Megatron visits Revis Island: Darrelle Revis embraces challenge of covering Calvin Johnson

Darrelle Revis relishes the challenge of covering the NFL's top receivers, so he's especially looking forward to a matchup against Calvin Johnson.

The players, generally regarded as the best at their positions, meet Sunday when Revis' Tampa Bay Buccaneers visit the Detroit Lions.

The cornerback who trademarked the phrase "Revis Island" — a nickname he was given because of his ability to leave opposing receivers stranded in man-to-man coverage — anticipates the receiver known as "Megatron" will be motivated to face him, too.

Johnson has 59 receptions for a league-leading 1,083 yards and 11 touchdowns. He's averaging just over 120 yards receiving per game, also tops in the league.

"I think everybody has a chip on their shoulder each week, just going out and playing and trying to compete," Revis said.

"When you match up the best against the best, it's probably a little bit more chip on your shoulder because at the end of the game you want to get the best of that person," the seventh-year pro added. "I'm sure Calvin feels the same way. We'll see. It'll be fun."

The stars have faced each other once before, three years ago when Revis was with the New York Jets. Johnson had one catch for 13 yards and was only targeted four times as Detroit lost 23-20 in overtime.

"One thing I do know from that game is he does a good job of playing the ball," Johnson said. "He's one of those corners who gets his head around and looks at the ball real well, and that's something that a lot of corners don't have. That's what makes him so good."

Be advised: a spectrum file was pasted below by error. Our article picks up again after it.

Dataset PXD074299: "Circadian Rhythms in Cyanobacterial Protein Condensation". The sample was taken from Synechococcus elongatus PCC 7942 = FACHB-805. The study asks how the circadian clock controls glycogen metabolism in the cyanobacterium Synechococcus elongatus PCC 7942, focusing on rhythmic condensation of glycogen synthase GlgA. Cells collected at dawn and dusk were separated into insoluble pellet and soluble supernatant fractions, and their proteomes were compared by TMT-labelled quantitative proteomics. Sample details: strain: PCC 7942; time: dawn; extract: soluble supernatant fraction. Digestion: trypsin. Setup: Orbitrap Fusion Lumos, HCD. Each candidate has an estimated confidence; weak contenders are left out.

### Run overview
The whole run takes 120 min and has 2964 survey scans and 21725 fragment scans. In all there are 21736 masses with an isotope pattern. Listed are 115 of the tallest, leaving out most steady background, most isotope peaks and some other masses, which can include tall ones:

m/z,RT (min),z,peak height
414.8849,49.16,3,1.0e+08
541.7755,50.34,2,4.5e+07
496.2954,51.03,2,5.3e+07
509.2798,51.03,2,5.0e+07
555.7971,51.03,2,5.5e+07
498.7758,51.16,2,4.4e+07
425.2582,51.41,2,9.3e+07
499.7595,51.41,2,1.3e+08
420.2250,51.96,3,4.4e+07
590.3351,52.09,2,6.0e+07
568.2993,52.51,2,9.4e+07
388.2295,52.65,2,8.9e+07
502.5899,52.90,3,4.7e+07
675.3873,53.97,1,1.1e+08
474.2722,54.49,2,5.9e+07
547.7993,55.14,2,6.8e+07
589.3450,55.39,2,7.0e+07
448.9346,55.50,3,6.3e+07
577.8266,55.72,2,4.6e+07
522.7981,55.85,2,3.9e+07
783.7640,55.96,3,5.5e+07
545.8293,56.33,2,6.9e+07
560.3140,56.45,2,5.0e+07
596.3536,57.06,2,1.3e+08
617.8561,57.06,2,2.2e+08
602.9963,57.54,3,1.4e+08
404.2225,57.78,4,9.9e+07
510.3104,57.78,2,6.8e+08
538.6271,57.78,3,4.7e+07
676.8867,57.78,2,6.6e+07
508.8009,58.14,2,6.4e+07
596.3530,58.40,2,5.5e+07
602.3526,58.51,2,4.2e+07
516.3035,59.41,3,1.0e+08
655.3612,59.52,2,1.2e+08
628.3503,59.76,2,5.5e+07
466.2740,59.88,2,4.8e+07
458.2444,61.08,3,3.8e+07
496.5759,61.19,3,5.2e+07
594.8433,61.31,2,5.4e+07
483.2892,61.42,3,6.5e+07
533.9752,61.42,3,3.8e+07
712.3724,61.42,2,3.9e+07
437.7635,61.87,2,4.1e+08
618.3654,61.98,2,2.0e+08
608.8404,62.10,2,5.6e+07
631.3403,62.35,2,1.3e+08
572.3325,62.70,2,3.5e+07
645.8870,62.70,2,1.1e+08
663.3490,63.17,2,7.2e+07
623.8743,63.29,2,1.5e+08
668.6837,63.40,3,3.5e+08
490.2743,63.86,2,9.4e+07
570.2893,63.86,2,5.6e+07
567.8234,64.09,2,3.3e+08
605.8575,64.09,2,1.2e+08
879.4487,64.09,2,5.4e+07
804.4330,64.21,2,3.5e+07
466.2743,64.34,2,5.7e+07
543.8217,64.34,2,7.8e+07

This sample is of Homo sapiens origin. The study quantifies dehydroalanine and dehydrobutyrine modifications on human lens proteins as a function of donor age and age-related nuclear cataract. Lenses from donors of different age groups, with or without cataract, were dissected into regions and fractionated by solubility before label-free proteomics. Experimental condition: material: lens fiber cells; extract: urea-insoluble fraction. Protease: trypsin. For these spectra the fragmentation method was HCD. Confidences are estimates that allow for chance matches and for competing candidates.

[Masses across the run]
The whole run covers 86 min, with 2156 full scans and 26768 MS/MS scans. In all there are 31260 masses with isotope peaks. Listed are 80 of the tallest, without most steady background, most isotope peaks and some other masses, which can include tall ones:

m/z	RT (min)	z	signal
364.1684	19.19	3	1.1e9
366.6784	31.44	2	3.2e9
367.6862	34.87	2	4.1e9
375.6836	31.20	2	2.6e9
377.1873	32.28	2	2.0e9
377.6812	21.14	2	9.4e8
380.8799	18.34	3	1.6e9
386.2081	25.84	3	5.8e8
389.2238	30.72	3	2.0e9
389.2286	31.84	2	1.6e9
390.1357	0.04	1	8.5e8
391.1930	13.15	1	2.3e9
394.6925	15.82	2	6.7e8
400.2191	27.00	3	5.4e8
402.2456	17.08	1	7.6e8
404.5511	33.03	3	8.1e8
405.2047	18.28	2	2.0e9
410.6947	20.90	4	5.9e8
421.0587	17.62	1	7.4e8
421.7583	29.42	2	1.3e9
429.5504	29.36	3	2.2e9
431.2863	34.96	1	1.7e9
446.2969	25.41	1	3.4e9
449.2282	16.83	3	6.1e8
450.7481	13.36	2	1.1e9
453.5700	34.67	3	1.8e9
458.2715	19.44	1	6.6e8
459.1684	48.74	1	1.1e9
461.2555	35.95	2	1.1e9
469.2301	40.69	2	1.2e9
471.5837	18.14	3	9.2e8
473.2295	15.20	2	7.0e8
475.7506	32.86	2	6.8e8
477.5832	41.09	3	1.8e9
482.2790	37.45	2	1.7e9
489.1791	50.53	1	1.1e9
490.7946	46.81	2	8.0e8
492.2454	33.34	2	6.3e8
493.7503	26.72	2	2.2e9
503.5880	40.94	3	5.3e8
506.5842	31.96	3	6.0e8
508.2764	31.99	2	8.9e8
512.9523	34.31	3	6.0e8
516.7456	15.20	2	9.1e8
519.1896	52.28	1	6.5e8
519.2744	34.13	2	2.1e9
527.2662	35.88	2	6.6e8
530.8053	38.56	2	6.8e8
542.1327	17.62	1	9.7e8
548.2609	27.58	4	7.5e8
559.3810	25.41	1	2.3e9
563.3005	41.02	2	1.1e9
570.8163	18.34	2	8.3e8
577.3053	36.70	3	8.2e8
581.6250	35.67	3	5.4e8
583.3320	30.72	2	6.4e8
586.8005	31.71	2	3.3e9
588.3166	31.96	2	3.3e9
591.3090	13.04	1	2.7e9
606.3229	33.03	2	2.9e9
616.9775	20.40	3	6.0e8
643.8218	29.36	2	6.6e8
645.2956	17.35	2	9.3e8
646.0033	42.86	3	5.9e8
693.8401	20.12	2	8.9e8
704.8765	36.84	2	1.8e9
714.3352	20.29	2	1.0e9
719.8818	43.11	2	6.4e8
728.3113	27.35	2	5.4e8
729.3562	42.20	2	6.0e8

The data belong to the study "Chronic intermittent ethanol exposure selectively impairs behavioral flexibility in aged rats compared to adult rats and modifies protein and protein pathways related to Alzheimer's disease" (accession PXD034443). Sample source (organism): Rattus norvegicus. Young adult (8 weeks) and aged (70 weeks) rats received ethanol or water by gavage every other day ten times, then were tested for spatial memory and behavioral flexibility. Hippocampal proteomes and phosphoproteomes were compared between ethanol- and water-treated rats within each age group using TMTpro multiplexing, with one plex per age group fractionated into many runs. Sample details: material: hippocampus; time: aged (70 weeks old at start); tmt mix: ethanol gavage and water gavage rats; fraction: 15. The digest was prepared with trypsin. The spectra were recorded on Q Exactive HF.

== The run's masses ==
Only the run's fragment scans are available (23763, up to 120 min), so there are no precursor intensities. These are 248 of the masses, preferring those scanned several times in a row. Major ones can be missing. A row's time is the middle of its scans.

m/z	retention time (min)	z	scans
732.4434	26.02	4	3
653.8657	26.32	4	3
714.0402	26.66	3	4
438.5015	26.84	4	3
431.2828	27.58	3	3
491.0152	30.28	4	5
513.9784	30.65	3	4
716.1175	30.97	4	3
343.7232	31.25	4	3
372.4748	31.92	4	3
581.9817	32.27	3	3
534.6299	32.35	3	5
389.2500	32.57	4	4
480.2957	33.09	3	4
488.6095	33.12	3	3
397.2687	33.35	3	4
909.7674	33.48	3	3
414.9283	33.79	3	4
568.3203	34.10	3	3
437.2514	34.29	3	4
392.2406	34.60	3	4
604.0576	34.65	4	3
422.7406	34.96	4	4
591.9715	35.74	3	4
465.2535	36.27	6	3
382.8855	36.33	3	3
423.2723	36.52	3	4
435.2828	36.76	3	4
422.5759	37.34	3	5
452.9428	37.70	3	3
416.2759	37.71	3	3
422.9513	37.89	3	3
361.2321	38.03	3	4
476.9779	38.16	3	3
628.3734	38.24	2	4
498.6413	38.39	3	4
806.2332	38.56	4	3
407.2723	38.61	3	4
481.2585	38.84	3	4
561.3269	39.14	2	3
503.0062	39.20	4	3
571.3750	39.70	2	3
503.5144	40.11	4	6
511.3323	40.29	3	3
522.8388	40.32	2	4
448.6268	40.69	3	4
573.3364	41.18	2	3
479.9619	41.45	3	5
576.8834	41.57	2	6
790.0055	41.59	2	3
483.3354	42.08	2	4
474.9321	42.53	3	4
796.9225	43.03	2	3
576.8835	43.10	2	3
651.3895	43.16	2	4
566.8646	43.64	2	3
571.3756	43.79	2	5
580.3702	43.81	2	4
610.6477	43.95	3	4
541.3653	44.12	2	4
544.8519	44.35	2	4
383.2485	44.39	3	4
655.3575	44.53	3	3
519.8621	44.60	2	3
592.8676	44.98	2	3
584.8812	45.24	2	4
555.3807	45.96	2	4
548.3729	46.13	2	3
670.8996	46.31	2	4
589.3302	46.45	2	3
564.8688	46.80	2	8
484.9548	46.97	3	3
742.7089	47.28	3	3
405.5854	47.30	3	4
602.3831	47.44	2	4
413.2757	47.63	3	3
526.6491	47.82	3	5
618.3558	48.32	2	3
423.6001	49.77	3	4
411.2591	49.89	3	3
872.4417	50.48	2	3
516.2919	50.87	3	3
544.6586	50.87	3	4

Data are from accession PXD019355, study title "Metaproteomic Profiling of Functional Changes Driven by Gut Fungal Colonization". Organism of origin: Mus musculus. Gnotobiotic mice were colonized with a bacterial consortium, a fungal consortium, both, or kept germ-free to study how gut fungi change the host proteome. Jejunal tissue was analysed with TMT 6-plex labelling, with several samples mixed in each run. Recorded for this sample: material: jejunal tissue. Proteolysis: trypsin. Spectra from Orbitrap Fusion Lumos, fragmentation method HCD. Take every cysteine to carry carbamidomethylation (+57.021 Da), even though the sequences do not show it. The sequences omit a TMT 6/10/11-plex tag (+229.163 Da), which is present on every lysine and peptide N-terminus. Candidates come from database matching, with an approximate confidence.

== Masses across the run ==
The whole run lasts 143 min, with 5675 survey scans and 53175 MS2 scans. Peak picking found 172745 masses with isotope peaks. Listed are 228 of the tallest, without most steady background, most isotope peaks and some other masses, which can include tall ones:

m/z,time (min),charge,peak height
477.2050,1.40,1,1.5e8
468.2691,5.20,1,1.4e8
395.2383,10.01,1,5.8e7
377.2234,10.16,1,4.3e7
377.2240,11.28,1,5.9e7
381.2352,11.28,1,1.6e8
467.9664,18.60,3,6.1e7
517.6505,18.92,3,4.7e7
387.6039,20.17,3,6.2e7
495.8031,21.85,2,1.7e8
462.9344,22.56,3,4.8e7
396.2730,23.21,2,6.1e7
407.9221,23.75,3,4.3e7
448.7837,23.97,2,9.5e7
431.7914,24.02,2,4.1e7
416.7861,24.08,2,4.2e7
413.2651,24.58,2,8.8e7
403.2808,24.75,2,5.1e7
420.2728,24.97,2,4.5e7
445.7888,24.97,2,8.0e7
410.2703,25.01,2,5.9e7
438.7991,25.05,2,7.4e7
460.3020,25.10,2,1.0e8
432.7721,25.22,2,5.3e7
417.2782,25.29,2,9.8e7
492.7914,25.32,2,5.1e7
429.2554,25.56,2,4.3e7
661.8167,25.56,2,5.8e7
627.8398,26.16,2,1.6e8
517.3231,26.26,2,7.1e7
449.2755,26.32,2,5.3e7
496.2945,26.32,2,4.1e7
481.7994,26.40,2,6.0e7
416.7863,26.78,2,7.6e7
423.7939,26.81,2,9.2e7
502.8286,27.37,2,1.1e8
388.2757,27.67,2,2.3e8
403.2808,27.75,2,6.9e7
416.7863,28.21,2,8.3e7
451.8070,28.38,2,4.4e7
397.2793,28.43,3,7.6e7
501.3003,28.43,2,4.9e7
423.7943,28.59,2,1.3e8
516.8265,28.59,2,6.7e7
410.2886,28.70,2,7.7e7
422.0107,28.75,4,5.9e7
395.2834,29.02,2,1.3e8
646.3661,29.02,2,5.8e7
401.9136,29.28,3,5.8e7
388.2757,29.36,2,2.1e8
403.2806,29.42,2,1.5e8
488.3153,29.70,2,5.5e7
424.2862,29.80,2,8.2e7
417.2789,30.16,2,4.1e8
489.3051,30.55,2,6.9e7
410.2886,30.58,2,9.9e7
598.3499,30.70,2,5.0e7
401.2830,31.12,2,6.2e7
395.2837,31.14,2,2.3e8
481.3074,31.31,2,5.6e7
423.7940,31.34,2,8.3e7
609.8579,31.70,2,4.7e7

At 5-foot-11, 198 pounds, Revis yields quite a bit in size to Johnson, who's listed at 6-5, 236 pounds.

That doesn't concern the three-time All-Pro cornerback, who was traded to the Bucs last spring. He sat the preseason while recovering from knee surgery and has progressively regained his form during the regular season.

"My thought is always just to be physical with them," Revis said. "They're big guys. I feel no receiver wants to get jammed or pressed at the line, so just be physical with those guys and match what they bring to the table."

The Lions, fourth in the league in total offense, are hardly a one-man show.

Matthew Stafford is among the NFL's passing leaders, Reggie Bush has made a difference in the offense and Brandon Pettigrew is having another fine season, too.

"We've got to be aware of all those guys," Revis said. "Reggie's been playing well this year. Pettigrew, he's been playing well, too. I think it starts and stops with Stafford. We've just got to put pressure on him and get a hand in his face and rattle him a little bit."

Tampa Bay's secondary will be without safety Dashon Goldson, who will be serving a one-game suspension for a hit on Atlanta's Roddy White during last week's 41-28 victory over the Falcons, the second straight for the Bucs following an 0-8 start.

Revis and Johnson aren't the only players eagerly anticipating the matchup between two of the game's premier players at their positions.

"It's kind of the unstoppable force against the immovable object kind of thing. (No.) 24 can stop anybody and 81 can't be stopped by anybody," Bucs defensive tackle Gerald McCoy said, referencing their jersey numbers. "It's going to be fun to see. I hate that I won't get to see it because I'll be pass-rushing. But I will watch it on tape."

Even Tampa Bay coach Greg Schiano is intrigued.

"You're talking about two of the best that ever played their position in all of football," Schiano said. "The fan in me has to step away and say we have to make sure we do everything we can to put our 11 guys — all 11 — in the best position to defend their whole offense."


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